posted on Nov, 29 2006 @ 06:14 PM
This is a question that people have been asking for a very long time. Experts have their opinions, yet for every study we come across to indicate
something, we find another to prove otherwise. My goal here is to thoroughly examine both aspects of this age old question, and see what members of
ATS have to say about it.
Have our genetics played the determining role in the person we become, or is the environment we live in determining who we are?
Right from the moment of conception, external factors begin to act upon the embryo. In the first few weeks of pregnancy, the central nervous system
is developed, and any drug the mother ingests, may lead to permanent damage to the child. So, we are a product of our environment. Right? How great
would it be if it were that simple. Our genetics obviously determine the person we are at birth, but I strongly believe that it is our environment
that will ultimately determine the person we become.
Arnold Gessell, a maturationist, belives that a child will develop physically regardless of their environment. At this month, this happens, at this
month, this will happen, by one year, a child can walk, etc., this is the understanding of a maturationist. They can defend their message by several
studies. Nomads are known to keep their child with them at all times. The child is normally bonded to the mother and remains tied to her body for
most of the first year. With the lack of movement, the child loses out on its crawling phase, lifting its head at a young age, etc., yet when they do
first put the child down, within a few days he/she can walk. The child needed very little practice, just had the ability at this age. I disagree
with this, but I do not deny the findings.
Other studies took separate children and had some play with blocks and practice climbing stairs, while the others did not have a chance to practice.
At a certain age, they compared the two groups. The children who practiced with the blocks had a slight edge than those who did not, but when it came
to climbing stairs, the children with no practice were often found to climb much better. With no practice at all. It is studies like this, that have
maturationists banking their beliefs on.
Personally, I have to disagree with them. I believe these studies are nothing more than a tool of disinformation towards others that indicate a child
needs practice. A child needs to socialize. Maturationists believe that a child can be tossed into a situation and quickly adapt.
If a child is kept to them self, with no social interaction, he/she will not develop naturally. Children who were raised with no interaction become
very hardened. They do not cry, they rarely speak, when they become older they are severely handicapped with social skills. Interactionists believe
that it is the environment that plays the largest role in the development of young children. I agree with this. A mothers love is one of the most
important aspects of raising a young child.
So what do you agree with? Are you a maturationist? Or are you an interactionist?
Me? I think they are both nonsense. I think they are both tools of disinformation. On both sides of the coin we have absolutely brilliant men, who
spent their life time trying to prove that their belief was correct. I applaud them on it, but how the hell can you deny the other? I fully support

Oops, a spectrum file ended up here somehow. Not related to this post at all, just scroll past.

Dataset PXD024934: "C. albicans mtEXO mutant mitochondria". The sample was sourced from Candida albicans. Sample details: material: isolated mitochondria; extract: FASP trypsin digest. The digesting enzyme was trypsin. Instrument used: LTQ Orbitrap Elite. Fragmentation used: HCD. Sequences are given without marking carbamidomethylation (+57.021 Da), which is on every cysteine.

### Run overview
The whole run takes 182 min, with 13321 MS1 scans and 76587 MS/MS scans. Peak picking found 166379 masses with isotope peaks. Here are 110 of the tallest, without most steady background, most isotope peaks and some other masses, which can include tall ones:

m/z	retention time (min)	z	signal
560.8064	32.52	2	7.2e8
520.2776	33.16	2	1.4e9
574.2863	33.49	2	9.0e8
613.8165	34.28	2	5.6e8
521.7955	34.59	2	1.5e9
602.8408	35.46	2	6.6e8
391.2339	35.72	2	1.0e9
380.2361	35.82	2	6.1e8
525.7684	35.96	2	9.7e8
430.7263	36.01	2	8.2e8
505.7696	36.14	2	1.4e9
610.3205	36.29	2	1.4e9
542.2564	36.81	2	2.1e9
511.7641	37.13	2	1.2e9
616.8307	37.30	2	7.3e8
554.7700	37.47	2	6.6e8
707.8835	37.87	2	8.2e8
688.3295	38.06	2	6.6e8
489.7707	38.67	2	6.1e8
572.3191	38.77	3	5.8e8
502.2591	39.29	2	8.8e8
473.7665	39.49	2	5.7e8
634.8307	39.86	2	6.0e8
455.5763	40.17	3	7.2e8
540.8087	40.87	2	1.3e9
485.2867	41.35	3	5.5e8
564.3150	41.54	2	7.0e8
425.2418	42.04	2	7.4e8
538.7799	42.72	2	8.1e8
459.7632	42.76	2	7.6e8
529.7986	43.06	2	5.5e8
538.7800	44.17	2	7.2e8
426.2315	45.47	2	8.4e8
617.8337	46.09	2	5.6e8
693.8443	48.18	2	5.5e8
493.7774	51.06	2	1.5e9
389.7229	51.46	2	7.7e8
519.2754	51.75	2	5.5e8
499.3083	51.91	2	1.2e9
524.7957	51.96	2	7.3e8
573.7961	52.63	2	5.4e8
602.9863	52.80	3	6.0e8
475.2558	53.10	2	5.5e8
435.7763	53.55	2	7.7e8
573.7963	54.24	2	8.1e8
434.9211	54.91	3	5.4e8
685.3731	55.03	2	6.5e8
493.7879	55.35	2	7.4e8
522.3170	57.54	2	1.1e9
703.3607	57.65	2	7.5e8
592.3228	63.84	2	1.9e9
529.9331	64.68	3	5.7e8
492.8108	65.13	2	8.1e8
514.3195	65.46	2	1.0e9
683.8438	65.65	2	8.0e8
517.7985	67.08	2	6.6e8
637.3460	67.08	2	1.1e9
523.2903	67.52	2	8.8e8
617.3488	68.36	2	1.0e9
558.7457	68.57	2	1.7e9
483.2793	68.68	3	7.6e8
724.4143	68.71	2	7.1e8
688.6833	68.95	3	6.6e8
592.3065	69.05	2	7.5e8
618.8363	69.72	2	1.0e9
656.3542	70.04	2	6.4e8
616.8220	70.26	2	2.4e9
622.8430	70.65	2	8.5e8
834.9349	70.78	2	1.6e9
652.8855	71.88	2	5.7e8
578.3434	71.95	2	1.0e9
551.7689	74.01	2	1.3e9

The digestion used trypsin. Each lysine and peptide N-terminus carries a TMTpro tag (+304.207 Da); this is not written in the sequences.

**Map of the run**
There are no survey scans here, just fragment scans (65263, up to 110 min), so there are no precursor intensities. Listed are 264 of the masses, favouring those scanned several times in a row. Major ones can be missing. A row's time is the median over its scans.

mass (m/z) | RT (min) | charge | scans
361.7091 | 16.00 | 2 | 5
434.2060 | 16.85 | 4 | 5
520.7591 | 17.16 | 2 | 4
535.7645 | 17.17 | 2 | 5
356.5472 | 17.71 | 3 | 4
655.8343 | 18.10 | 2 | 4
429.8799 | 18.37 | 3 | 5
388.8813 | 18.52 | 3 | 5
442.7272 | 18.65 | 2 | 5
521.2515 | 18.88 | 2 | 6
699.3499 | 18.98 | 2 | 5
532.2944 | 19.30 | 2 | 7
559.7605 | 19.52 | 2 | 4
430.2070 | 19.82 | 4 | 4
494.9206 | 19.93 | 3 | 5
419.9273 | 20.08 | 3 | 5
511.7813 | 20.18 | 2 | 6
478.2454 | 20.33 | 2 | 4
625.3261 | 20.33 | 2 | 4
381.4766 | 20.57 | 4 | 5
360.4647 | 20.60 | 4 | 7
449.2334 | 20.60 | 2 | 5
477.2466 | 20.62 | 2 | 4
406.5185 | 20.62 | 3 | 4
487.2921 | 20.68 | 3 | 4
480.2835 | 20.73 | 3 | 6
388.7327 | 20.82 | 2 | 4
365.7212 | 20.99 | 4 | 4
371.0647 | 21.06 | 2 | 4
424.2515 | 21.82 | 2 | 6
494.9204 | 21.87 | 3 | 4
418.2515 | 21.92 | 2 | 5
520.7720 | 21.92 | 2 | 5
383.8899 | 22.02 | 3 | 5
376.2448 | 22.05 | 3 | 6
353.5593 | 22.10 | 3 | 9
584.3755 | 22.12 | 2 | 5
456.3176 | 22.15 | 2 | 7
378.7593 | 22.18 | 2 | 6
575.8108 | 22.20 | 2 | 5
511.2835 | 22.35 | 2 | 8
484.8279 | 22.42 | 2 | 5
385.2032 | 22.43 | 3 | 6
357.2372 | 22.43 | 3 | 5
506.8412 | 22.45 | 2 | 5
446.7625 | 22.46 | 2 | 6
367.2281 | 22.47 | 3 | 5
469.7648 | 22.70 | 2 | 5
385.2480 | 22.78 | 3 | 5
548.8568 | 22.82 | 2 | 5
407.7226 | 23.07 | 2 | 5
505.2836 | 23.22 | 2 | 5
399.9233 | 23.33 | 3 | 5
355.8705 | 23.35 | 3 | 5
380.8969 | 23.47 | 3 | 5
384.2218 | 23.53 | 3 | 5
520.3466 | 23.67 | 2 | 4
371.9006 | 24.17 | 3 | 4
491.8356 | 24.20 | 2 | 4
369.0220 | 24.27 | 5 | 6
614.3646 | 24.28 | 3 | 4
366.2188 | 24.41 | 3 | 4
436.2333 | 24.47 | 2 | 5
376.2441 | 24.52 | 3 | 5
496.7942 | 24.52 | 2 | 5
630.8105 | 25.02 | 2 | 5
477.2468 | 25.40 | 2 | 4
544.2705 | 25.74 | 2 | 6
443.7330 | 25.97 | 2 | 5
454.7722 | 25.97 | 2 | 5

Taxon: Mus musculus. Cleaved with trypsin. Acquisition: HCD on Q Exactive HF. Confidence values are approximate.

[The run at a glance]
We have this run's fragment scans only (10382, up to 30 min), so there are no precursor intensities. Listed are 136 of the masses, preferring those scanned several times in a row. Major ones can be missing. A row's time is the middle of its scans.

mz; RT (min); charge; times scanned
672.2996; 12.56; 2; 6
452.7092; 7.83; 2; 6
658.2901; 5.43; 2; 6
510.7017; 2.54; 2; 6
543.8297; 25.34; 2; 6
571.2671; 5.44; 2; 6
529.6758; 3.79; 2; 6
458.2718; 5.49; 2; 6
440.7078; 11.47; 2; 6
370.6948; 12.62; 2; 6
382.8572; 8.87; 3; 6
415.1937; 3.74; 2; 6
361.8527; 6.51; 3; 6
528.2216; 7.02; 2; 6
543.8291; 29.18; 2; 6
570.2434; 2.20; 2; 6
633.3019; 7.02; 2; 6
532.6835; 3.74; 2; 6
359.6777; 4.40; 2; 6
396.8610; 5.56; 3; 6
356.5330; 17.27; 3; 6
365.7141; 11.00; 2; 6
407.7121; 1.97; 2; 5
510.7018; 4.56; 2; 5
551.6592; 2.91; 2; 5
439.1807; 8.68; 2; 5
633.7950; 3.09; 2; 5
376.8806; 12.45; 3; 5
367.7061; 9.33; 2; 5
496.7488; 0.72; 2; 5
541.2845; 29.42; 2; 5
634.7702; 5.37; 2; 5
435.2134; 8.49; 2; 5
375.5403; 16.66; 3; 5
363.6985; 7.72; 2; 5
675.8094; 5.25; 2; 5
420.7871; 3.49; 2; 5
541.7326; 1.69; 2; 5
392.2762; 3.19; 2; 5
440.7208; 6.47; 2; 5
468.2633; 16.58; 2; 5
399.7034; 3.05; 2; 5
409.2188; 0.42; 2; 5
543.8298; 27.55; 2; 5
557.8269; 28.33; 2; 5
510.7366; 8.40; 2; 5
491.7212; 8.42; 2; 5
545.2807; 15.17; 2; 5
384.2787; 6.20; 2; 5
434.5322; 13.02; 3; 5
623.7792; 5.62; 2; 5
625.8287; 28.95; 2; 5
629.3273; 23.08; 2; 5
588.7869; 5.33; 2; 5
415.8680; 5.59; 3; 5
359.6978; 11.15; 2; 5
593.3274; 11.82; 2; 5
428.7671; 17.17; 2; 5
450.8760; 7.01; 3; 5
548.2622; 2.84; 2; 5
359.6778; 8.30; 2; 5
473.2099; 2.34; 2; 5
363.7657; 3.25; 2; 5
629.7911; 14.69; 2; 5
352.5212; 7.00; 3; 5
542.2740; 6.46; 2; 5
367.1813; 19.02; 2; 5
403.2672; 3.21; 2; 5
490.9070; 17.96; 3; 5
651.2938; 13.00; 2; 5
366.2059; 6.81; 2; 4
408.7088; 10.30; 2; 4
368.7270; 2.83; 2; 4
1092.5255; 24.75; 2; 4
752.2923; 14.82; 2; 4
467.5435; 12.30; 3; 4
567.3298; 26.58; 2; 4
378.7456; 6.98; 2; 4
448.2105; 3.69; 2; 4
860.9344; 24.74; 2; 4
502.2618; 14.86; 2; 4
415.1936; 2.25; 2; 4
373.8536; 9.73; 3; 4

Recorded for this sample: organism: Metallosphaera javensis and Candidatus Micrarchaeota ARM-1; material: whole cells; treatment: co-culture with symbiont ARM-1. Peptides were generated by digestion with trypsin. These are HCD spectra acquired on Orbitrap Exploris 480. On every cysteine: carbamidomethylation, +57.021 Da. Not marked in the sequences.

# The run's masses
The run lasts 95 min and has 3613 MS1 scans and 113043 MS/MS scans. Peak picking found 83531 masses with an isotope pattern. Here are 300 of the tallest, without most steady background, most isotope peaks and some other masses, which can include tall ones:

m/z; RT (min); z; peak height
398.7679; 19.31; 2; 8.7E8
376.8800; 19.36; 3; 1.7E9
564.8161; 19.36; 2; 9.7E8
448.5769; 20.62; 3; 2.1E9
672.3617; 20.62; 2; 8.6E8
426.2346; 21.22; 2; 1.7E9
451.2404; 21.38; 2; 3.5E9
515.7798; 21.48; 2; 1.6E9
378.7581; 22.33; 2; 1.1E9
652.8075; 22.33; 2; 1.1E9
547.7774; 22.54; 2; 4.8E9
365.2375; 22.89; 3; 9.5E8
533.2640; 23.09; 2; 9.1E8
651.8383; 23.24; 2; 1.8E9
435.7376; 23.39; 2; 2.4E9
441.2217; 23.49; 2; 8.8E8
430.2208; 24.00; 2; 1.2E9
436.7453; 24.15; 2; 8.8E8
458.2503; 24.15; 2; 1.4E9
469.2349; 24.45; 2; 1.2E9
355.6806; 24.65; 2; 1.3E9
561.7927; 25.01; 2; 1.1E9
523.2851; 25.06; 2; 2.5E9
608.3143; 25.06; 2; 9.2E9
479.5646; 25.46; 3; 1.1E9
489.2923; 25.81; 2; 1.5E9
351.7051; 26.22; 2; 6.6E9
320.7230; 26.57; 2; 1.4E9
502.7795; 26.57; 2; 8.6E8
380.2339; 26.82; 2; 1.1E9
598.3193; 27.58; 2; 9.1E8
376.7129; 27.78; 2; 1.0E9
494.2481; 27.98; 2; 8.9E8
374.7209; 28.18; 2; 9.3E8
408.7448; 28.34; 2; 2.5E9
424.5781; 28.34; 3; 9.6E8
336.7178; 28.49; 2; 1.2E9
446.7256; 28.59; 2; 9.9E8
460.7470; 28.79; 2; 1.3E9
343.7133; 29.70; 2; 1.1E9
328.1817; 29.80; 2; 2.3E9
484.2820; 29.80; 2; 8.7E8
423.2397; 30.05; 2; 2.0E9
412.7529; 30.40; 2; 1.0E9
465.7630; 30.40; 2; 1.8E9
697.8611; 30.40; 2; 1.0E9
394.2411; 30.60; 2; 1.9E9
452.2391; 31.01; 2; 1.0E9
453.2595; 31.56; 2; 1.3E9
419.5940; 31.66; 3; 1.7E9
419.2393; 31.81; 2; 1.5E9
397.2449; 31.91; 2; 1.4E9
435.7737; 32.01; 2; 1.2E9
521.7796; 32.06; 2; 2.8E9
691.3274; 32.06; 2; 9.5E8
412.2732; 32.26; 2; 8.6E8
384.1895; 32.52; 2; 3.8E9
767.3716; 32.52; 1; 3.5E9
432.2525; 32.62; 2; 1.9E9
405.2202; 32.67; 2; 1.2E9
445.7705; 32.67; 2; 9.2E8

nurture, more so than nature, but how can you believe one does not play any role?
Gessell, Skinner, Watson, & Bandura, these guys were brilliant. Yet they were hell bent that their side was right, and there was no other way. I
believe both are forms of disinformation.
It is obvious that our environment plays an enormous role in the person we become. But it is also just as obvious that our genetics play a very large
role as well. Anyone who says that it is one, and only one, is taking a narrow minded approach and trying to deny countless studies. I believe some
of the studies that we read of took a very biased approach when they reported some of their findings.
With this theory, I believe we need to look at another theory to fully understand it. The Continuum theory is what I believe we need to look at to
fully understand. It is not one or other, it is gray. Just like everything else in life. There are no constants, just a combination of
At one end we have Nature, at the other we have Nurture, and each child is placed in the middle somewhere. I believe my environment has played the
biggest factor in my upbringing. So I would place myself closer to the nurture end. Someone who had their genetics play a large role in their
upbringing, would be placed closer to nature.
We are always a combination of both. Prejudice? No one can ever say they have never had a prejudicial thought. We all have them to some degree.
Albeit a very small degree, but still, a degree. It is human nature to assume. We try to minimize it if we can, but it still happens.
So now I turn to the members of our site. I look to your thoughts and opinions on this subject. Maturation? Interaction? What do you believe? Is
it one or the other? Is it a combination of both? Do you agree with my continuum belief?
I am normally open to all opinions, but on this one I believe I have come down and come down for good. I believe it is a degree on the continuum.
And my final question, does anyone else agree that a lot of these studies are a tool of disinformation?
[edit on 29-11-2006 by chissler]